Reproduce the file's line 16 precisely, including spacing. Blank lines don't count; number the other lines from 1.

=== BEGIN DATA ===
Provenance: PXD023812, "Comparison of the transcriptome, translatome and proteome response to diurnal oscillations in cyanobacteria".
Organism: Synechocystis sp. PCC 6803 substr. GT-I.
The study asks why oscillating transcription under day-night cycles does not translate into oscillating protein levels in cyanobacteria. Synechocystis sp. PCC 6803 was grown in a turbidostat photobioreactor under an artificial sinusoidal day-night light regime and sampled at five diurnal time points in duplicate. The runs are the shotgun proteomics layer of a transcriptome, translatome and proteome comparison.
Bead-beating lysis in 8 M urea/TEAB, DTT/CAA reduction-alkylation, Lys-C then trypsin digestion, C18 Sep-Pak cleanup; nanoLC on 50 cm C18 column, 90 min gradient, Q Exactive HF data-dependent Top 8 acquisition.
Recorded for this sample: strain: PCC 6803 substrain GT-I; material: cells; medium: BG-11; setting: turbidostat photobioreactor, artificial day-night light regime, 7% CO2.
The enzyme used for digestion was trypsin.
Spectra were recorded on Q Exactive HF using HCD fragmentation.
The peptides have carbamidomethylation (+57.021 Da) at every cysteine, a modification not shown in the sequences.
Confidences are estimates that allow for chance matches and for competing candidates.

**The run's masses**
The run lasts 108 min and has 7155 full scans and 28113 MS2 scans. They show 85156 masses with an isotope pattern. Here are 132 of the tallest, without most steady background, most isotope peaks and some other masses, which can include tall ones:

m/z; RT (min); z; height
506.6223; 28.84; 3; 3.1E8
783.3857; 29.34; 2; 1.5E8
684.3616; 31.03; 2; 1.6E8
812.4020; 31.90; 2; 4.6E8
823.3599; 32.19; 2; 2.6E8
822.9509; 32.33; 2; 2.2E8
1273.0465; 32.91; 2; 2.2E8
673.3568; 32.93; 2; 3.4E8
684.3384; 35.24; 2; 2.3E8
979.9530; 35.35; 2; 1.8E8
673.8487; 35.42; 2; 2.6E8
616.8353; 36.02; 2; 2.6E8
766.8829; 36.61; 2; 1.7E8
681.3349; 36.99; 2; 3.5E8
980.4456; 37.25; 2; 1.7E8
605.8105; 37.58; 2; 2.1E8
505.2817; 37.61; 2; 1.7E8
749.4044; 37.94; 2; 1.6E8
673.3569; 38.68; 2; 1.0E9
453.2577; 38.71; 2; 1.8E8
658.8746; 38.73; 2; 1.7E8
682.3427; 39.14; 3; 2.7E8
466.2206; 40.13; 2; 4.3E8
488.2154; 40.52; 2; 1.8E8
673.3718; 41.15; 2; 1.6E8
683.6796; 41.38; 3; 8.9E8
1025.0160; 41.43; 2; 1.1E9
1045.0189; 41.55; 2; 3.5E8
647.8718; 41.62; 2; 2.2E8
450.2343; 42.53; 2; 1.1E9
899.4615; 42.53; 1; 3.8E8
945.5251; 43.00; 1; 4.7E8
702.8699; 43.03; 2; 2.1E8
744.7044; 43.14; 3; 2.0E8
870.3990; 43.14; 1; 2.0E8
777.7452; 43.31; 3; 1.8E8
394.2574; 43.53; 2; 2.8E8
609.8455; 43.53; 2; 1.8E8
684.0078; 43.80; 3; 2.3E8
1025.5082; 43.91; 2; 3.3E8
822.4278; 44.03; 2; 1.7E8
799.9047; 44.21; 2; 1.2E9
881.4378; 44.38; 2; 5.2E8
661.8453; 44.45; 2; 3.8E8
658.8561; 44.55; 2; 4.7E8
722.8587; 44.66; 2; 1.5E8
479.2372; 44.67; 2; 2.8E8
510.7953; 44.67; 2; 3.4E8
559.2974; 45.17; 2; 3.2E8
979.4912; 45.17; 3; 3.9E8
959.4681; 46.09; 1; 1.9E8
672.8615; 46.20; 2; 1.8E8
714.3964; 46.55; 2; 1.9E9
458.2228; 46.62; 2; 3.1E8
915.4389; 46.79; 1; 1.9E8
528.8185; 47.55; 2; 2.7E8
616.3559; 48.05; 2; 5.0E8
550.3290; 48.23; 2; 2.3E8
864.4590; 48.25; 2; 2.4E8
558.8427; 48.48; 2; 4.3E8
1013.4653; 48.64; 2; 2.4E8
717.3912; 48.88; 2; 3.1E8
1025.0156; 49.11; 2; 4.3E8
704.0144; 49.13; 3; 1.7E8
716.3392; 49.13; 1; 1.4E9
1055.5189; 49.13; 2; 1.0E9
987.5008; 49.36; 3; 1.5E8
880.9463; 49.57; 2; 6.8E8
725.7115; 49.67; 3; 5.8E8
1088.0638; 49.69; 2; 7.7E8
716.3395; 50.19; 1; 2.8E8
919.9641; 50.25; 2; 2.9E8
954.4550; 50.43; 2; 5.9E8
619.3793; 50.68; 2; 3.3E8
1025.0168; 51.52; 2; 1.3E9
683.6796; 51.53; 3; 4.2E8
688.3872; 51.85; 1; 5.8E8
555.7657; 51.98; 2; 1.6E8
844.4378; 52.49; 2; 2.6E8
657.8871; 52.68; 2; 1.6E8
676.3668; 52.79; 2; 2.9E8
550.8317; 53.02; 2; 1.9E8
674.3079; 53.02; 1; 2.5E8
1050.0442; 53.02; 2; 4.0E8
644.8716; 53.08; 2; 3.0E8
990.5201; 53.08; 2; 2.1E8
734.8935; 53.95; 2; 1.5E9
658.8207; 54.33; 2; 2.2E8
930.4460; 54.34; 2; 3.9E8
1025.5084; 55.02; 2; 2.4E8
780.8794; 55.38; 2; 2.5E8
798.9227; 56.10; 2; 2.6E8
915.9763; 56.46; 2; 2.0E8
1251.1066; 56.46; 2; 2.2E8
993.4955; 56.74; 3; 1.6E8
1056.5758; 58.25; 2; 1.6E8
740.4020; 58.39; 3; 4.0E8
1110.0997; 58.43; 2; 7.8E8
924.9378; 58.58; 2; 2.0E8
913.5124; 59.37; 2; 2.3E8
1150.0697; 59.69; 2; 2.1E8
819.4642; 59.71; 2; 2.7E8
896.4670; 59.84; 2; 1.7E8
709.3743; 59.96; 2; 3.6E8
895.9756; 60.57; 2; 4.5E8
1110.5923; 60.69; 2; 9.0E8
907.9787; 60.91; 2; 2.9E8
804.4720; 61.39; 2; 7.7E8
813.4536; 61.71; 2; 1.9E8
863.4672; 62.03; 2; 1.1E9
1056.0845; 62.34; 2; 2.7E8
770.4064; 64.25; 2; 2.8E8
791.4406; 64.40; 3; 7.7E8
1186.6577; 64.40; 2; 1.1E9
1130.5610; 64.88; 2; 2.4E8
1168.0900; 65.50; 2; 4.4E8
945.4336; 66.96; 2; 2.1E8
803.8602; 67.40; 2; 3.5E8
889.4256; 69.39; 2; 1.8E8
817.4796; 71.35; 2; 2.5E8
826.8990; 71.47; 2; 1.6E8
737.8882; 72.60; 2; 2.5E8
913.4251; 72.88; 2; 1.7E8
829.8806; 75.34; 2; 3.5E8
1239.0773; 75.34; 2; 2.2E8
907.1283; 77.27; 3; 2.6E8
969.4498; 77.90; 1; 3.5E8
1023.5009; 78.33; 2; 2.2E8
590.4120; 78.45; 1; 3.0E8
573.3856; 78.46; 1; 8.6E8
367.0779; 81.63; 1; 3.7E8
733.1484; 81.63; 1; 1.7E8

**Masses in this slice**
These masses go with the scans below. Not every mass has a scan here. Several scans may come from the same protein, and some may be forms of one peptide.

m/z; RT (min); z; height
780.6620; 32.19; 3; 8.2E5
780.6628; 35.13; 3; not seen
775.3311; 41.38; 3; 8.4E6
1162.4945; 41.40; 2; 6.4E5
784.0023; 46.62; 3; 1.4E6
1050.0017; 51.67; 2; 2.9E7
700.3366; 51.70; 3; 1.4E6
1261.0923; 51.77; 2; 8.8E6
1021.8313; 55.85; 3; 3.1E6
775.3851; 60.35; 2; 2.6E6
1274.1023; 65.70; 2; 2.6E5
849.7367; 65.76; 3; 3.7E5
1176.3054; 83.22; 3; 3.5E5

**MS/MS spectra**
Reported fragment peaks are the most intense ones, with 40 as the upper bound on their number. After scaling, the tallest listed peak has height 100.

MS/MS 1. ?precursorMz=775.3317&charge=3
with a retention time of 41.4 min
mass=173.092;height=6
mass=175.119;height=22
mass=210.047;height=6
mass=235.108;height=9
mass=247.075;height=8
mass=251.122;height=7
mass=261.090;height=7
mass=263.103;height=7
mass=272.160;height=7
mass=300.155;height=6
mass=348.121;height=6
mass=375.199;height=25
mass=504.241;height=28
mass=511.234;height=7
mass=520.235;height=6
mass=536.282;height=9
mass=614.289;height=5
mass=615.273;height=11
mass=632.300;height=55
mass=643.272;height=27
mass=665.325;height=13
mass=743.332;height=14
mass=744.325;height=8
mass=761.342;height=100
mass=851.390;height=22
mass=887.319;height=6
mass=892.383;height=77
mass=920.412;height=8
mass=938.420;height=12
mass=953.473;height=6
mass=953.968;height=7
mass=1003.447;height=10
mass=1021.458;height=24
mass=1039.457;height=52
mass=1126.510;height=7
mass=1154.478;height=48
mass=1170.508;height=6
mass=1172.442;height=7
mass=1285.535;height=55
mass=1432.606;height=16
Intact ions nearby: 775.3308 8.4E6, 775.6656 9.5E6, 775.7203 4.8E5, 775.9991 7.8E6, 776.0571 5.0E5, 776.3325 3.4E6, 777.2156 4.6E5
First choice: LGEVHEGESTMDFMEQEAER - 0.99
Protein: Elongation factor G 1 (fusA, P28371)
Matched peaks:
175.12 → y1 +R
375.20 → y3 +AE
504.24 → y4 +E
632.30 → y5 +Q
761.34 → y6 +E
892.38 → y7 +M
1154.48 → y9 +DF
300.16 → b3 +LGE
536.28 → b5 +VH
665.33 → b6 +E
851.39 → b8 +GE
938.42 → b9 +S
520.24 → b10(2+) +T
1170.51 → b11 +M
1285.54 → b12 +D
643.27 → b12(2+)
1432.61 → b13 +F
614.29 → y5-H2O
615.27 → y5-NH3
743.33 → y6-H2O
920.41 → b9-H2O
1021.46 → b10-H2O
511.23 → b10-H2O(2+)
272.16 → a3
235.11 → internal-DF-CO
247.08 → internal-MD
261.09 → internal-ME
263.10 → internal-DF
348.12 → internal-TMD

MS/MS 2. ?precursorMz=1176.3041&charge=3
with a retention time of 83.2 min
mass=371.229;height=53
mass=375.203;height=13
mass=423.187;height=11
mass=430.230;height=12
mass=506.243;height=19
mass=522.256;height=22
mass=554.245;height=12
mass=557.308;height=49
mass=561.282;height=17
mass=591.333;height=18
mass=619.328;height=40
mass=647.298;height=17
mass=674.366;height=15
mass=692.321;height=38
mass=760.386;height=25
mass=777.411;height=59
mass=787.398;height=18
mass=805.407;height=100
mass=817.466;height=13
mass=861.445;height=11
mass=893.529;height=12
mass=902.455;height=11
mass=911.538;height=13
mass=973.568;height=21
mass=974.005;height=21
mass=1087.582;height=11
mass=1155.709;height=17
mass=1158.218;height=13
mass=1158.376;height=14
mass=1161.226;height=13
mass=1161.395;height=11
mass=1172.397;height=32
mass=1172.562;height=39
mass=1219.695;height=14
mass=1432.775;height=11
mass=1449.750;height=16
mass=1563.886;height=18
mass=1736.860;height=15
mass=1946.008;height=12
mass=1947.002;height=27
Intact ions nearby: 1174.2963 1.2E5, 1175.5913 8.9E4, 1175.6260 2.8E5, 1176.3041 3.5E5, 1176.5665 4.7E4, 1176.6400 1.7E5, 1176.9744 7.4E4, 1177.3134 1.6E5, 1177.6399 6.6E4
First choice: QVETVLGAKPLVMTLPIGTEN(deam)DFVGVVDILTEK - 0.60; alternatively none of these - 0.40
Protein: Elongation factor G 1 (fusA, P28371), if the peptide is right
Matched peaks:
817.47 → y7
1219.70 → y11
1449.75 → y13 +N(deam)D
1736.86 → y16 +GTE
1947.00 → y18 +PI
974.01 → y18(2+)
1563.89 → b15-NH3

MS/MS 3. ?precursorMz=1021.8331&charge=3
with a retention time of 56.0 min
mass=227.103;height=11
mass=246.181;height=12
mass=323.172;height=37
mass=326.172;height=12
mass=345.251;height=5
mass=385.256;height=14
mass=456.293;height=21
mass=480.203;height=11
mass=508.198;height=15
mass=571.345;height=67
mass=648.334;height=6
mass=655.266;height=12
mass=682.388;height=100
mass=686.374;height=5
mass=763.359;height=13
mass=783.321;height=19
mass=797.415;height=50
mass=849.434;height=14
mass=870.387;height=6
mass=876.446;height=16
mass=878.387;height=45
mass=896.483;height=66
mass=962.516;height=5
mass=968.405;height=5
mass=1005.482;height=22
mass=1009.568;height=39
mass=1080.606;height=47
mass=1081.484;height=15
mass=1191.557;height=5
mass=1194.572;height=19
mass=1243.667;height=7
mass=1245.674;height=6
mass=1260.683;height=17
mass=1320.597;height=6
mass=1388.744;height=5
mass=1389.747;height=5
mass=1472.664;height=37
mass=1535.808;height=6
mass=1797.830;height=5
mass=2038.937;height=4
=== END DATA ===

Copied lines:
812.4020; 31.90; 2; 4.6E8